Oct. 11 (Bloomberg) -- Kenya’s government pledged to introduce new measures to help stabilize the shilling as the currency of East Africa’s biggest economy plunged to a new low.
The country will boost farm output and the nation’s strategic food reserves in an effort to curb food imports and “thereby support the foreign-exchange reserves and balance of payments,” Chris Okemo, head of the parliamentary finance committee, told reporters today in Nairobi.
The government is continuing talks with the International Monetary Fund about providing $250 million to $300 million of balance-of-payments support, said Okemo, a former finance minister of Kenya. The funds would be in addition to an almost $509 million, three-year credit facility agreed to in January, the Finance Ministry said last week.
The shilling has weakened 24 percent this year as inflation accelerated to 17.3 percent last month, more than triple the government’s 5 percent target. Kenya’s central bank on Oct. 5 raised its benchmark interest rate by four percentage points to a record 11 percent to bolster the currency. Two days later, Prime Minister Raila Odinga said the country would do “everything possible” to stabilize domestic financial markets.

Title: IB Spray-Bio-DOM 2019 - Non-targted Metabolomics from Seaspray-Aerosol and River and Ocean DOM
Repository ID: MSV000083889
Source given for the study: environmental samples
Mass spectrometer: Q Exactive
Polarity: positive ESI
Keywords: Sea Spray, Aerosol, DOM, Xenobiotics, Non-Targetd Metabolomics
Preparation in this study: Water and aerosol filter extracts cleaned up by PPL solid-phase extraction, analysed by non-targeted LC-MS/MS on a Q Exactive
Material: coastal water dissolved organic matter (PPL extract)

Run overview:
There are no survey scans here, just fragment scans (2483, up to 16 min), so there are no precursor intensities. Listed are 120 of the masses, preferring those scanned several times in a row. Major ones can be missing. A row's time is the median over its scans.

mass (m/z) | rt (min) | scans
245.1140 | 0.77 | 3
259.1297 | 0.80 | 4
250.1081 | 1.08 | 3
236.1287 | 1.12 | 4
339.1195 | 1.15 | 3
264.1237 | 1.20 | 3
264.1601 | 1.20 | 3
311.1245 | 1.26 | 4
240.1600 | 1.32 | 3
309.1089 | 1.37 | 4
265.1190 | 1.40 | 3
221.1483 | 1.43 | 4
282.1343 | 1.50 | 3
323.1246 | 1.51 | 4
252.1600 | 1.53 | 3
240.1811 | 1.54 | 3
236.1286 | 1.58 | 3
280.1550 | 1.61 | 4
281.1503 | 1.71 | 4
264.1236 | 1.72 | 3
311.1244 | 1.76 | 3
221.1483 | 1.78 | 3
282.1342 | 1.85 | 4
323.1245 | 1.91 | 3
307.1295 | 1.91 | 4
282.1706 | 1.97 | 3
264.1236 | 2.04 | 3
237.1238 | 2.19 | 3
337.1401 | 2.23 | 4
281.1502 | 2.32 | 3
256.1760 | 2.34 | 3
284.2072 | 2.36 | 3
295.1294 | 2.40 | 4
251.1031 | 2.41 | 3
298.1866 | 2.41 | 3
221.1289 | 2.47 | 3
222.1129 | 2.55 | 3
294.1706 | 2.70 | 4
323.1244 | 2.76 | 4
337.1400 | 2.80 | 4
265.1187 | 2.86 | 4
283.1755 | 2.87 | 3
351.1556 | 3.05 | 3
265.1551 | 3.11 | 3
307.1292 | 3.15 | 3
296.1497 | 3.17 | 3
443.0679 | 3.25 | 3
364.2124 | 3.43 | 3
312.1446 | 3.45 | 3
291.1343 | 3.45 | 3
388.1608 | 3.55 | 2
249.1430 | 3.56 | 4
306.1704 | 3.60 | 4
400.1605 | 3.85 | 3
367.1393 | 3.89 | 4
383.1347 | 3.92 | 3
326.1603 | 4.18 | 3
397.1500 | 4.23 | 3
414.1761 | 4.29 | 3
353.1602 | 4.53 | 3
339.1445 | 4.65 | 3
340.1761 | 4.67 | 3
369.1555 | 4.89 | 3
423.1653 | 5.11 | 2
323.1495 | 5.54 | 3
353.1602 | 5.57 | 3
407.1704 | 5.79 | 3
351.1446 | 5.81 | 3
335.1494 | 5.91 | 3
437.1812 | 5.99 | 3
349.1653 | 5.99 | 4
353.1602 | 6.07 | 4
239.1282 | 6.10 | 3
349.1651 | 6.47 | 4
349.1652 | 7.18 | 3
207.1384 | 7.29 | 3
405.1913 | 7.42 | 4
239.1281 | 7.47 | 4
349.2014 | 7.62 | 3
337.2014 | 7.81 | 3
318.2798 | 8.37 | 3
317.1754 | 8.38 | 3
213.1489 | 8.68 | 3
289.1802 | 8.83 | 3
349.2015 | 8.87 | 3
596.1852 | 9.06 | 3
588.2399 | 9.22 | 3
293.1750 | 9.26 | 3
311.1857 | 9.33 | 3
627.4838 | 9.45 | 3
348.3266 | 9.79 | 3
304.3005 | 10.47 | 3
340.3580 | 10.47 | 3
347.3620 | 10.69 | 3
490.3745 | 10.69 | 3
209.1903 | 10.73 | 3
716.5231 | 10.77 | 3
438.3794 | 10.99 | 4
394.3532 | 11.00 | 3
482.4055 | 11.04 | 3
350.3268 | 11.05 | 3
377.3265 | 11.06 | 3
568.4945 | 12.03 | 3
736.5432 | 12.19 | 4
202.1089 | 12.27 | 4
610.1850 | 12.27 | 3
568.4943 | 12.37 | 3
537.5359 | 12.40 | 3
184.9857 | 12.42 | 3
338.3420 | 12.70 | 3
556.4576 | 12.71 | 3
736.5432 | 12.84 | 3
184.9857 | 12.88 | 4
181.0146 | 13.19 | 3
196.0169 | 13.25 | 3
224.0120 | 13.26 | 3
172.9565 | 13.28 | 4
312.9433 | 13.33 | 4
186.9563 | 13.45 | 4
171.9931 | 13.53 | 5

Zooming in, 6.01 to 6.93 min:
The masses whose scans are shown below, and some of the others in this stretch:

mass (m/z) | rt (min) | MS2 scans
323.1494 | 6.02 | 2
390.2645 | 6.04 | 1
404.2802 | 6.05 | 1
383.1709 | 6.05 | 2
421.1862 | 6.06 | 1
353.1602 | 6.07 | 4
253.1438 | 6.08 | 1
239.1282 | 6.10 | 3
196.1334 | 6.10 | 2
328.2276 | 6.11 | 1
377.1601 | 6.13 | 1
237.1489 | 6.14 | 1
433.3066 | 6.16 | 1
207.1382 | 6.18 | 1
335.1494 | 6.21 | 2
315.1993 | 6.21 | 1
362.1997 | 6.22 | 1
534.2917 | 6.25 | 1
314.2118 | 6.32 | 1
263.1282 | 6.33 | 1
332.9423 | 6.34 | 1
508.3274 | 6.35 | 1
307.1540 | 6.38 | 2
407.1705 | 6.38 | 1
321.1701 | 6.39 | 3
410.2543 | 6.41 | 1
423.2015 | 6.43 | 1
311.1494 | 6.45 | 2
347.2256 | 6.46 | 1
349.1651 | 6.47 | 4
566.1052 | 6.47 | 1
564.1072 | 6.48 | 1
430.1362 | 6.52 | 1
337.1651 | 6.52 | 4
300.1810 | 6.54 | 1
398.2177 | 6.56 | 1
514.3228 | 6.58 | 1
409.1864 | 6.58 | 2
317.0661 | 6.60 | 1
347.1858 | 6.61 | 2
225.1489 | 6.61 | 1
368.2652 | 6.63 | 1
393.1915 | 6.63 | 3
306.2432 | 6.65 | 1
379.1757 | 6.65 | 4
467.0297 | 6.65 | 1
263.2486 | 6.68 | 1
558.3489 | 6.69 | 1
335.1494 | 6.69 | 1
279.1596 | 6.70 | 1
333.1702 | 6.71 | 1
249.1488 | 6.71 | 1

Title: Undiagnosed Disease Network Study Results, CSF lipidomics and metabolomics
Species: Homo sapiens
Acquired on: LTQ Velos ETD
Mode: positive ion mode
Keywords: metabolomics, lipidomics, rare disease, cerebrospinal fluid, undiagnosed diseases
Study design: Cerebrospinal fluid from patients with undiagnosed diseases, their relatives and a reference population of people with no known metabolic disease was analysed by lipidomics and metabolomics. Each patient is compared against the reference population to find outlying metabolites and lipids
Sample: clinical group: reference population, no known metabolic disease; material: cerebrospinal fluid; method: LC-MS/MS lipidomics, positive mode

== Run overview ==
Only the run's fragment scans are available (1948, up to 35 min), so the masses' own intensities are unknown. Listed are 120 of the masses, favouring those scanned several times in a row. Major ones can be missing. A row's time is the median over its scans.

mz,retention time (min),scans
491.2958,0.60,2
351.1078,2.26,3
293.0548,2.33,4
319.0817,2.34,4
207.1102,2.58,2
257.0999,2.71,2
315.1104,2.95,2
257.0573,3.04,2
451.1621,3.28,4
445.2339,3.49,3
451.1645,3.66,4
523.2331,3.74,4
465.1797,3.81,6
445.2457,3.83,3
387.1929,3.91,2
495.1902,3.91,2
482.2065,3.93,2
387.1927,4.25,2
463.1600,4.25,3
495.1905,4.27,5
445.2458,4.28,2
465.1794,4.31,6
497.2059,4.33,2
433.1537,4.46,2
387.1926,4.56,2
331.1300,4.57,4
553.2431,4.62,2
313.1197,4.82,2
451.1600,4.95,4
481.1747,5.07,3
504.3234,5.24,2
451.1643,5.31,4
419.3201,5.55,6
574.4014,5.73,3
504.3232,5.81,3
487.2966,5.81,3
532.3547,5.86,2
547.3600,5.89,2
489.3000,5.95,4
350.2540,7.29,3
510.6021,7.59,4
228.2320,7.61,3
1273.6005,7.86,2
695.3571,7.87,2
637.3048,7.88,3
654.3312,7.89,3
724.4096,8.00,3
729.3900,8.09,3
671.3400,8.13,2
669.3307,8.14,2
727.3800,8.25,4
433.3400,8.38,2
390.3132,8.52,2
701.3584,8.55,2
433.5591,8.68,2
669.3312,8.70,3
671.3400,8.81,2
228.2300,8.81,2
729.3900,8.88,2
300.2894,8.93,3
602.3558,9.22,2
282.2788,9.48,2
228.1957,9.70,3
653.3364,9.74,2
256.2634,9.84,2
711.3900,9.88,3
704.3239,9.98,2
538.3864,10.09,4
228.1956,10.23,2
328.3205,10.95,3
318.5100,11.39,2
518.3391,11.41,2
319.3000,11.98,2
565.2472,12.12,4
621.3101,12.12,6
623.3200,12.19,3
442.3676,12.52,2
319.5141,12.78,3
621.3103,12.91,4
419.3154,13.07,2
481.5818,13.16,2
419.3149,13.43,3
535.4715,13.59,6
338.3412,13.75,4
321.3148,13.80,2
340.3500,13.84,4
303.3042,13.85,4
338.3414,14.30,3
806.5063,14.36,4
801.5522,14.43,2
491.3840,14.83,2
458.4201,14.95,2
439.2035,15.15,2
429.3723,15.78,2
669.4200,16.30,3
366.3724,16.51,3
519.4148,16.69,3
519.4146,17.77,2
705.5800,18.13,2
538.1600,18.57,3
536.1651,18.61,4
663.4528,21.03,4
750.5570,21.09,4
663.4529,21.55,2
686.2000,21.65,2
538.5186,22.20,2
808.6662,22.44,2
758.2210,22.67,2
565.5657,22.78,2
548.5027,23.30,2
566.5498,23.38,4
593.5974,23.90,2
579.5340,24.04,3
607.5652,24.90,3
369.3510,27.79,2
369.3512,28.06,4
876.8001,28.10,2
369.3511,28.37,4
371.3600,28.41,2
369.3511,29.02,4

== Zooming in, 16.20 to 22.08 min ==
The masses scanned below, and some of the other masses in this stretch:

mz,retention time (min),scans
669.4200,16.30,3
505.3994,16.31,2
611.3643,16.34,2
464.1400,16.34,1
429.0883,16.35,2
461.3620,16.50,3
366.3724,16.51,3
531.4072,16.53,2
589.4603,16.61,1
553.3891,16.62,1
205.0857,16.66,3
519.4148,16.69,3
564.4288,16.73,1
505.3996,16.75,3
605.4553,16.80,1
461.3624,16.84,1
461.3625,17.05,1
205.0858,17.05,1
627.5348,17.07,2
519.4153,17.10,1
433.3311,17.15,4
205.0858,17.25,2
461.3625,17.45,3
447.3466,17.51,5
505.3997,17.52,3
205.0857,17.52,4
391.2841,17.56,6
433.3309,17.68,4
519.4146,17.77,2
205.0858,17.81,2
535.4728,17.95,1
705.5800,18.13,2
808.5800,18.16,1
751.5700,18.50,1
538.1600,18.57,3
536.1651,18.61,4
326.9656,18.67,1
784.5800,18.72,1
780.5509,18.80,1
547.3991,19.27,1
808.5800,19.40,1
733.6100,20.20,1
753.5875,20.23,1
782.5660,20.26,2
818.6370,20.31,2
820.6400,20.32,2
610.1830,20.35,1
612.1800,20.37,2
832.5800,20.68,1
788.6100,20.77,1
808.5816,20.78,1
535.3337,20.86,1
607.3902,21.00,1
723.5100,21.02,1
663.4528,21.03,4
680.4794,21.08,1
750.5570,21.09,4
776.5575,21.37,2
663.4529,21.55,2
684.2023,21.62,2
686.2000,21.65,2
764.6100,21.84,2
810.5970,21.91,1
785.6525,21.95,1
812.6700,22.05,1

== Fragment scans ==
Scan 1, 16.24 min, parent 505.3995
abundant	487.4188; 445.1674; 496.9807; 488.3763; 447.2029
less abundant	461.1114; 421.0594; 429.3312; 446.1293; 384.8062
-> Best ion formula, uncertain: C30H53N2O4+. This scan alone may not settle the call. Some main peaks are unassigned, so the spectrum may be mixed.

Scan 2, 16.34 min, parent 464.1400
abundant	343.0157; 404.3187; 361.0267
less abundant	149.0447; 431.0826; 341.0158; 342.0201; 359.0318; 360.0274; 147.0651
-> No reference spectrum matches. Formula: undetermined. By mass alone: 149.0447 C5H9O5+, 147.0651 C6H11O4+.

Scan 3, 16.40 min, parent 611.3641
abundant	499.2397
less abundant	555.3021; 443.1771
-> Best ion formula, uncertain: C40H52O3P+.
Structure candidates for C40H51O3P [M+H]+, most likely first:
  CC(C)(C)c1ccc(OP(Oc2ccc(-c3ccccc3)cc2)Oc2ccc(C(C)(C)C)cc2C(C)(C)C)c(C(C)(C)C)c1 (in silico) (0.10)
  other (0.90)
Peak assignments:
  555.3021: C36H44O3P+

The shilling was trading at 106.45 against the dollar, the weakest on record according to IMF data, at 2:47 p.m. in Nairobi. It closed at 103.60 yesterday.
“There is high demand in a thin market and we are seeing very little in terms of inflows,” Duncan Kinuthia, head of trading at Commercial Bank of Africa Ltd., said in a phone interview from Nairobi today. “Most of the demand is from telecommunication companies.”
The shilling may weaken further in the coming two to three weeks, possibly as low as 110 per dollar “on momentum alone,” said Aly-Khan Satchu, head of Rich Management, a Nairobi-based investment company.
“There is some kind of Africa risk aversion going on” amid the European debt crisis, Satchu said by phone. “We have a very illiquid and nervous market where no one is prepared to take any risk.”
The parliamentary committee will meet officials from the agriculture, finance and energy ministries at a future date to discuss measures to help the shilling, Okemo said. He spoke after Central Bank of Kenya Governor Njuguna Ndung’u addressed the committee about the shilling’s depreciation.
Ndung’u said the recent drop in Kenya’s foreign-exchange reserves is largely because of sales by the central bank to support the shilling. The country’s reserves declined to $3.73 billion last week from $3.78 a week earlier, the central bank said on Oct. 7.
--Editors: Paul Richardson, Alastair Reed.
To contact the reporters on this story: Johnstone Ole Turana in Nairobi at firstname.lastname@example.org; Eric Ombok in Nairobi at email@example.com.
To contact the editor responsible for this story: Paul Richardson at firstname.lastname@example.org